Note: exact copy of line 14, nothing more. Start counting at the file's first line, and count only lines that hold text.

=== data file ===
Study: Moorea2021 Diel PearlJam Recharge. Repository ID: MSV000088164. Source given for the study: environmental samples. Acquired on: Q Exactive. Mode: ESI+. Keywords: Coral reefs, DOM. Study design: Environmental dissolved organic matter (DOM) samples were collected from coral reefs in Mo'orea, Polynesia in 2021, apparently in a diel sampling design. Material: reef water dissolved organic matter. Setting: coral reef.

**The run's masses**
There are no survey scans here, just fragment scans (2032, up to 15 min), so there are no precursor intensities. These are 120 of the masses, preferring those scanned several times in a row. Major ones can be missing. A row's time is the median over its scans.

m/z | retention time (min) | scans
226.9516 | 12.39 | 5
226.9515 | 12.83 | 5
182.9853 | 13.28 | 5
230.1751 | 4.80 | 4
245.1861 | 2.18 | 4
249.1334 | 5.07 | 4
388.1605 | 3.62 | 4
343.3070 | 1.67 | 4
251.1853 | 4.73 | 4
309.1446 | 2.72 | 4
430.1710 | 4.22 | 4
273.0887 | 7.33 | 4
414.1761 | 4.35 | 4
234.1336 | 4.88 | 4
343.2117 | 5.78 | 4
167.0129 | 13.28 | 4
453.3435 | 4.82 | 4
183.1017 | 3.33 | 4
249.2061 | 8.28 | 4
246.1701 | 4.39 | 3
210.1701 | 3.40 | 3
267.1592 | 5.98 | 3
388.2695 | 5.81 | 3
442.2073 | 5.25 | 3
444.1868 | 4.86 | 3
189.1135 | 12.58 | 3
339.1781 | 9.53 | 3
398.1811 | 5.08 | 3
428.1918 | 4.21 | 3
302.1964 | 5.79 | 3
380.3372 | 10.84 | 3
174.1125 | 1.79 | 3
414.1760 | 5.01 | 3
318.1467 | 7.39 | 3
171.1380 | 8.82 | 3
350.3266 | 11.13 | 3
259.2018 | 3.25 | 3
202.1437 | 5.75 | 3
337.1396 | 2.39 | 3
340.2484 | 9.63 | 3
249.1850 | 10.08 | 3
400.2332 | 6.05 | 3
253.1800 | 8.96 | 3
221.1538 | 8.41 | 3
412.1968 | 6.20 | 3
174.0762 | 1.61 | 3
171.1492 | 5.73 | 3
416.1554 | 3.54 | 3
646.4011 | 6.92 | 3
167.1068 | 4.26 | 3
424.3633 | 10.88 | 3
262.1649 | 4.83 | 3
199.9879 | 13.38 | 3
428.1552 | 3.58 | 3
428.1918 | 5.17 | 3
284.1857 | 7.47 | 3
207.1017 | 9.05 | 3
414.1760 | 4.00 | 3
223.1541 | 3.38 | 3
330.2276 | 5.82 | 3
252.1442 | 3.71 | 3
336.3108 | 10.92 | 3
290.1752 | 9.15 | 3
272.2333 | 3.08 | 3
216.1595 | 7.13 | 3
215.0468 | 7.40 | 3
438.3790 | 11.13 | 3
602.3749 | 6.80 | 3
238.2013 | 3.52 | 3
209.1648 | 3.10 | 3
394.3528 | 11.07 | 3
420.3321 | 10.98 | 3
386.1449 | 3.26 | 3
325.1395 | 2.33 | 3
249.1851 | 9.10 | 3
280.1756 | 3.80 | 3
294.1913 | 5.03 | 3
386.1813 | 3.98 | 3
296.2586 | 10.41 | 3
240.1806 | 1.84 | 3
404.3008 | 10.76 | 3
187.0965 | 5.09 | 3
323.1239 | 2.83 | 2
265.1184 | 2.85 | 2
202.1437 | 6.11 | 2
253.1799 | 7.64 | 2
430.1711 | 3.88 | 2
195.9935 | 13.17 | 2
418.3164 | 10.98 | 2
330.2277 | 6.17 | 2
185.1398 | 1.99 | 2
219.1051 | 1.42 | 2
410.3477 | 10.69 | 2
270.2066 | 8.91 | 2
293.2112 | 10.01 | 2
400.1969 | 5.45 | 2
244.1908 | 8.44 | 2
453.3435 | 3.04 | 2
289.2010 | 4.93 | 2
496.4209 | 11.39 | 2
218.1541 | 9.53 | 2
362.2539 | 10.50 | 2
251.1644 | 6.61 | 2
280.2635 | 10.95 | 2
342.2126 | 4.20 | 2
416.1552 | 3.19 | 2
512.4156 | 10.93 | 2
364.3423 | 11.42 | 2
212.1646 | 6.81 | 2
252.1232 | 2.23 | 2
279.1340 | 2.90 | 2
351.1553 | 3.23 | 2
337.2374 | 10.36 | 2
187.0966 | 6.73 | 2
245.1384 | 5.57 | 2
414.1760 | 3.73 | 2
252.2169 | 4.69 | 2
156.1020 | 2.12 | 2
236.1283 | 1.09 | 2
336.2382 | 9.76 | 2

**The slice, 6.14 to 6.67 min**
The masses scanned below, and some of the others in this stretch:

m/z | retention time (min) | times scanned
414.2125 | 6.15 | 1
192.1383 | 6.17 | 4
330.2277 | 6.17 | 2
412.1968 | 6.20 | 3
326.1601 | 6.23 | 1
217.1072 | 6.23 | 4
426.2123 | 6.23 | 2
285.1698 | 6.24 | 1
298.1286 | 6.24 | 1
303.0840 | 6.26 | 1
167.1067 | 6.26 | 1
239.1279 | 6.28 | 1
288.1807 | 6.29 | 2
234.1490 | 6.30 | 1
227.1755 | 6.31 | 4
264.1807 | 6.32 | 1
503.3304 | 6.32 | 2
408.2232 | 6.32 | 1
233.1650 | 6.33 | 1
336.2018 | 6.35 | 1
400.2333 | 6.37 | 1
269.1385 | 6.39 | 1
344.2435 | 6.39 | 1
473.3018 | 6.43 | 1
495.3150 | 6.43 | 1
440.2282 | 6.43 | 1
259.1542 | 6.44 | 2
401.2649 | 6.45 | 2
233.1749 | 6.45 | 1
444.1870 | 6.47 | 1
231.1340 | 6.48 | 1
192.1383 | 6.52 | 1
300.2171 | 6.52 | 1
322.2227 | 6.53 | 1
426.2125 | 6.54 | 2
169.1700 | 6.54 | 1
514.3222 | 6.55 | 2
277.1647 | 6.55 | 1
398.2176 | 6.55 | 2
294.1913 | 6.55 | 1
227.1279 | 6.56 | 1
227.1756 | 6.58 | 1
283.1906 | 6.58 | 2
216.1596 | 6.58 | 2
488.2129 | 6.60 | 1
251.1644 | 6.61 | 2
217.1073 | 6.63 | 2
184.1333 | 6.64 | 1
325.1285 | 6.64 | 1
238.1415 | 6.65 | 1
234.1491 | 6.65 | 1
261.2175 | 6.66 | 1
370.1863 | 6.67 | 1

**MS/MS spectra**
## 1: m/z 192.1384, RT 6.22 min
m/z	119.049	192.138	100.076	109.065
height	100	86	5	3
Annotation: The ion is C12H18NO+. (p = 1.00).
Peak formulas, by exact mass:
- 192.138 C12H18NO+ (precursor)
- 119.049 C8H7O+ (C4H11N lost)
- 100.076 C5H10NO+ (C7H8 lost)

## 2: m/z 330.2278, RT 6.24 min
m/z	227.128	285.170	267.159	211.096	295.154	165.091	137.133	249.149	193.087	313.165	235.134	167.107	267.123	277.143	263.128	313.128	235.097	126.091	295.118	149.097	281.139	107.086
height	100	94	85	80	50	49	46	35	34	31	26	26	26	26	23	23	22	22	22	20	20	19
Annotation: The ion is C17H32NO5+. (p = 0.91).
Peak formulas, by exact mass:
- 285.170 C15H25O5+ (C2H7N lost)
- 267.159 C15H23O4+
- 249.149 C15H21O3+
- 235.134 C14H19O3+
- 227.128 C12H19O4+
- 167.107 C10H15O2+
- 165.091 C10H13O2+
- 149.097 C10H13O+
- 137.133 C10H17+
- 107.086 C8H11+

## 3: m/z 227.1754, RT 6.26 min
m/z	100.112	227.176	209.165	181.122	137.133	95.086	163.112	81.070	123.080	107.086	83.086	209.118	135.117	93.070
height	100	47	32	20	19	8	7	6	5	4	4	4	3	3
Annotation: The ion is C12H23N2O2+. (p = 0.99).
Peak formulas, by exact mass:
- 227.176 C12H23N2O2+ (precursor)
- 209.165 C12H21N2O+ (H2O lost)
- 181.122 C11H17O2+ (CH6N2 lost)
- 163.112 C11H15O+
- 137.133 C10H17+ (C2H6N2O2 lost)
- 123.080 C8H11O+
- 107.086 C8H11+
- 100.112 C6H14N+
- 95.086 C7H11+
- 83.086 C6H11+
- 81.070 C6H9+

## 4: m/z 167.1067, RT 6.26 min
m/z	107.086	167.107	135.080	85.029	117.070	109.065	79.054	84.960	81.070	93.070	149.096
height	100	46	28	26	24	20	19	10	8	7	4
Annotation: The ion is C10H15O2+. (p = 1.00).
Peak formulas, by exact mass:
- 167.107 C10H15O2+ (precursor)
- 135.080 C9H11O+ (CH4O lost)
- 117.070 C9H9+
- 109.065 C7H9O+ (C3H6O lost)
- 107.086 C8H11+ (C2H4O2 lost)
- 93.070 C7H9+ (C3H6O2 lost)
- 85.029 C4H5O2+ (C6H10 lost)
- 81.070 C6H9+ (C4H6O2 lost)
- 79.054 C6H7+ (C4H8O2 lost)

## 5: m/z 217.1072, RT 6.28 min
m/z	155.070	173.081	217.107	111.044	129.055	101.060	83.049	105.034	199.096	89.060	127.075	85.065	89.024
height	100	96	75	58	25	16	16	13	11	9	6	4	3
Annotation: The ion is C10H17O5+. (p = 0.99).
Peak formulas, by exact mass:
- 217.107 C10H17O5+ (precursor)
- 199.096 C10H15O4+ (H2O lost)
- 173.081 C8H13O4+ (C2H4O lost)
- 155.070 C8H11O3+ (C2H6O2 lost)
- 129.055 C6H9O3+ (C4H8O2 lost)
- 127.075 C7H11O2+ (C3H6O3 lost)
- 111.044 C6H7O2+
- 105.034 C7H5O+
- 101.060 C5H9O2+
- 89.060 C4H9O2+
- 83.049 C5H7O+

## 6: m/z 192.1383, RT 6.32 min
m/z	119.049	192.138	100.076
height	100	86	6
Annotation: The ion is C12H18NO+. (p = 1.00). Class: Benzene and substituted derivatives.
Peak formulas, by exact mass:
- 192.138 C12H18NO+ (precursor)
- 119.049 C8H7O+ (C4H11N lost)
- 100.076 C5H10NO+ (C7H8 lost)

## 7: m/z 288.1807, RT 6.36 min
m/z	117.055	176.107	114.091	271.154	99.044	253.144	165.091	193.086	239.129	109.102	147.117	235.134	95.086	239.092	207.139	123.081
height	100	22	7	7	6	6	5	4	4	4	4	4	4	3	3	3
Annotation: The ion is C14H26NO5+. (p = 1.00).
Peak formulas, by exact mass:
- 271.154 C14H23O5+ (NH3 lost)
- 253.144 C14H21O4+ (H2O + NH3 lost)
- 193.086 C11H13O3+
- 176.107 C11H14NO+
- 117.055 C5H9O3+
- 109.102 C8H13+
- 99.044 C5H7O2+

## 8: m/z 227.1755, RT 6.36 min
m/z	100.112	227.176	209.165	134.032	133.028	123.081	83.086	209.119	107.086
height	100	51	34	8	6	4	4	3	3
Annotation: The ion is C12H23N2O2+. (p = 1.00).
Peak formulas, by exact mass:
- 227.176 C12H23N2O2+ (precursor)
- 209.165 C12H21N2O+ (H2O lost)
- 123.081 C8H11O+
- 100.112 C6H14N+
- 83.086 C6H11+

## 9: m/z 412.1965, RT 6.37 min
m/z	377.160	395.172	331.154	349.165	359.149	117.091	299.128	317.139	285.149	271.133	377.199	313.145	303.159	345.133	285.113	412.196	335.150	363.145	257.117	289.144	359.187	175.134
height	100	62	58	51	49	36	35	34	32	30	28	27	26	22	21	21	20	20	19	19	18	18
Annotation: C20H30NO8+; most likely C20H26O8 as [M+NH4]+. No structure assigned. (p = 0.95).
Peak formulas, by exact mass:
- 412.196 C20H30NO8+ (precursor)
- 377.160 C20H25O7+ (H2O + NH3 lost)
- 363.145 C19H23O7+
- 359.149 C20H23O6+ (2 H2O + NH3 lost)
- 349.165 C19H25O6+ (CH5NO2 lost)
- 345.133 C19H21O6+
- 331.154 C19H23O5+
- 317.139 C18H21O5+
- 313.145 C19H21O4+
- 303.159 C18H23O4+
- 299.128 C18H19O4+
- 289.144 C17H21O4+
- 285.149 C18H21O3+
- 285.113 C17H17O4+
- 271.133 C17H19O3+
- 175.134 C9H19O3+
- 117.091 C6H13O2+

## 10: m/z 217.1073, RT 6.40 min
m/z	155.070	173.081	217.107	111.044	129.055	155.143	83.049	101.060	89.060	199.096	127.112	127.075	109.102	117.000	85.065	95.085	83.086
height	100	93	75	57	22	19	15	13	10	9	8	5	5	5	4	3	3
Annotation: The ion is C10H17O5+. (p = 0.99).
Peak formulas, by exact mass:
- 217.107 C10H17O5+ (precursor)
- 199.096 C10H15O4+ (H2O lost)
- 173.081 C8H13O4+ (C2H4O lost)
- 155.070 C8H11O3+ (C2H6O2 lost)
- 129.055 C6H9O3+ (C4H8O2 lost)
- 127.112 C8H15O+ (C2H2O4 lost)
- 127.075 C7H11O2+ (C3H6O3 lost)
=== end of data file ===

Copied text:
309.1446 | 2.72 | 4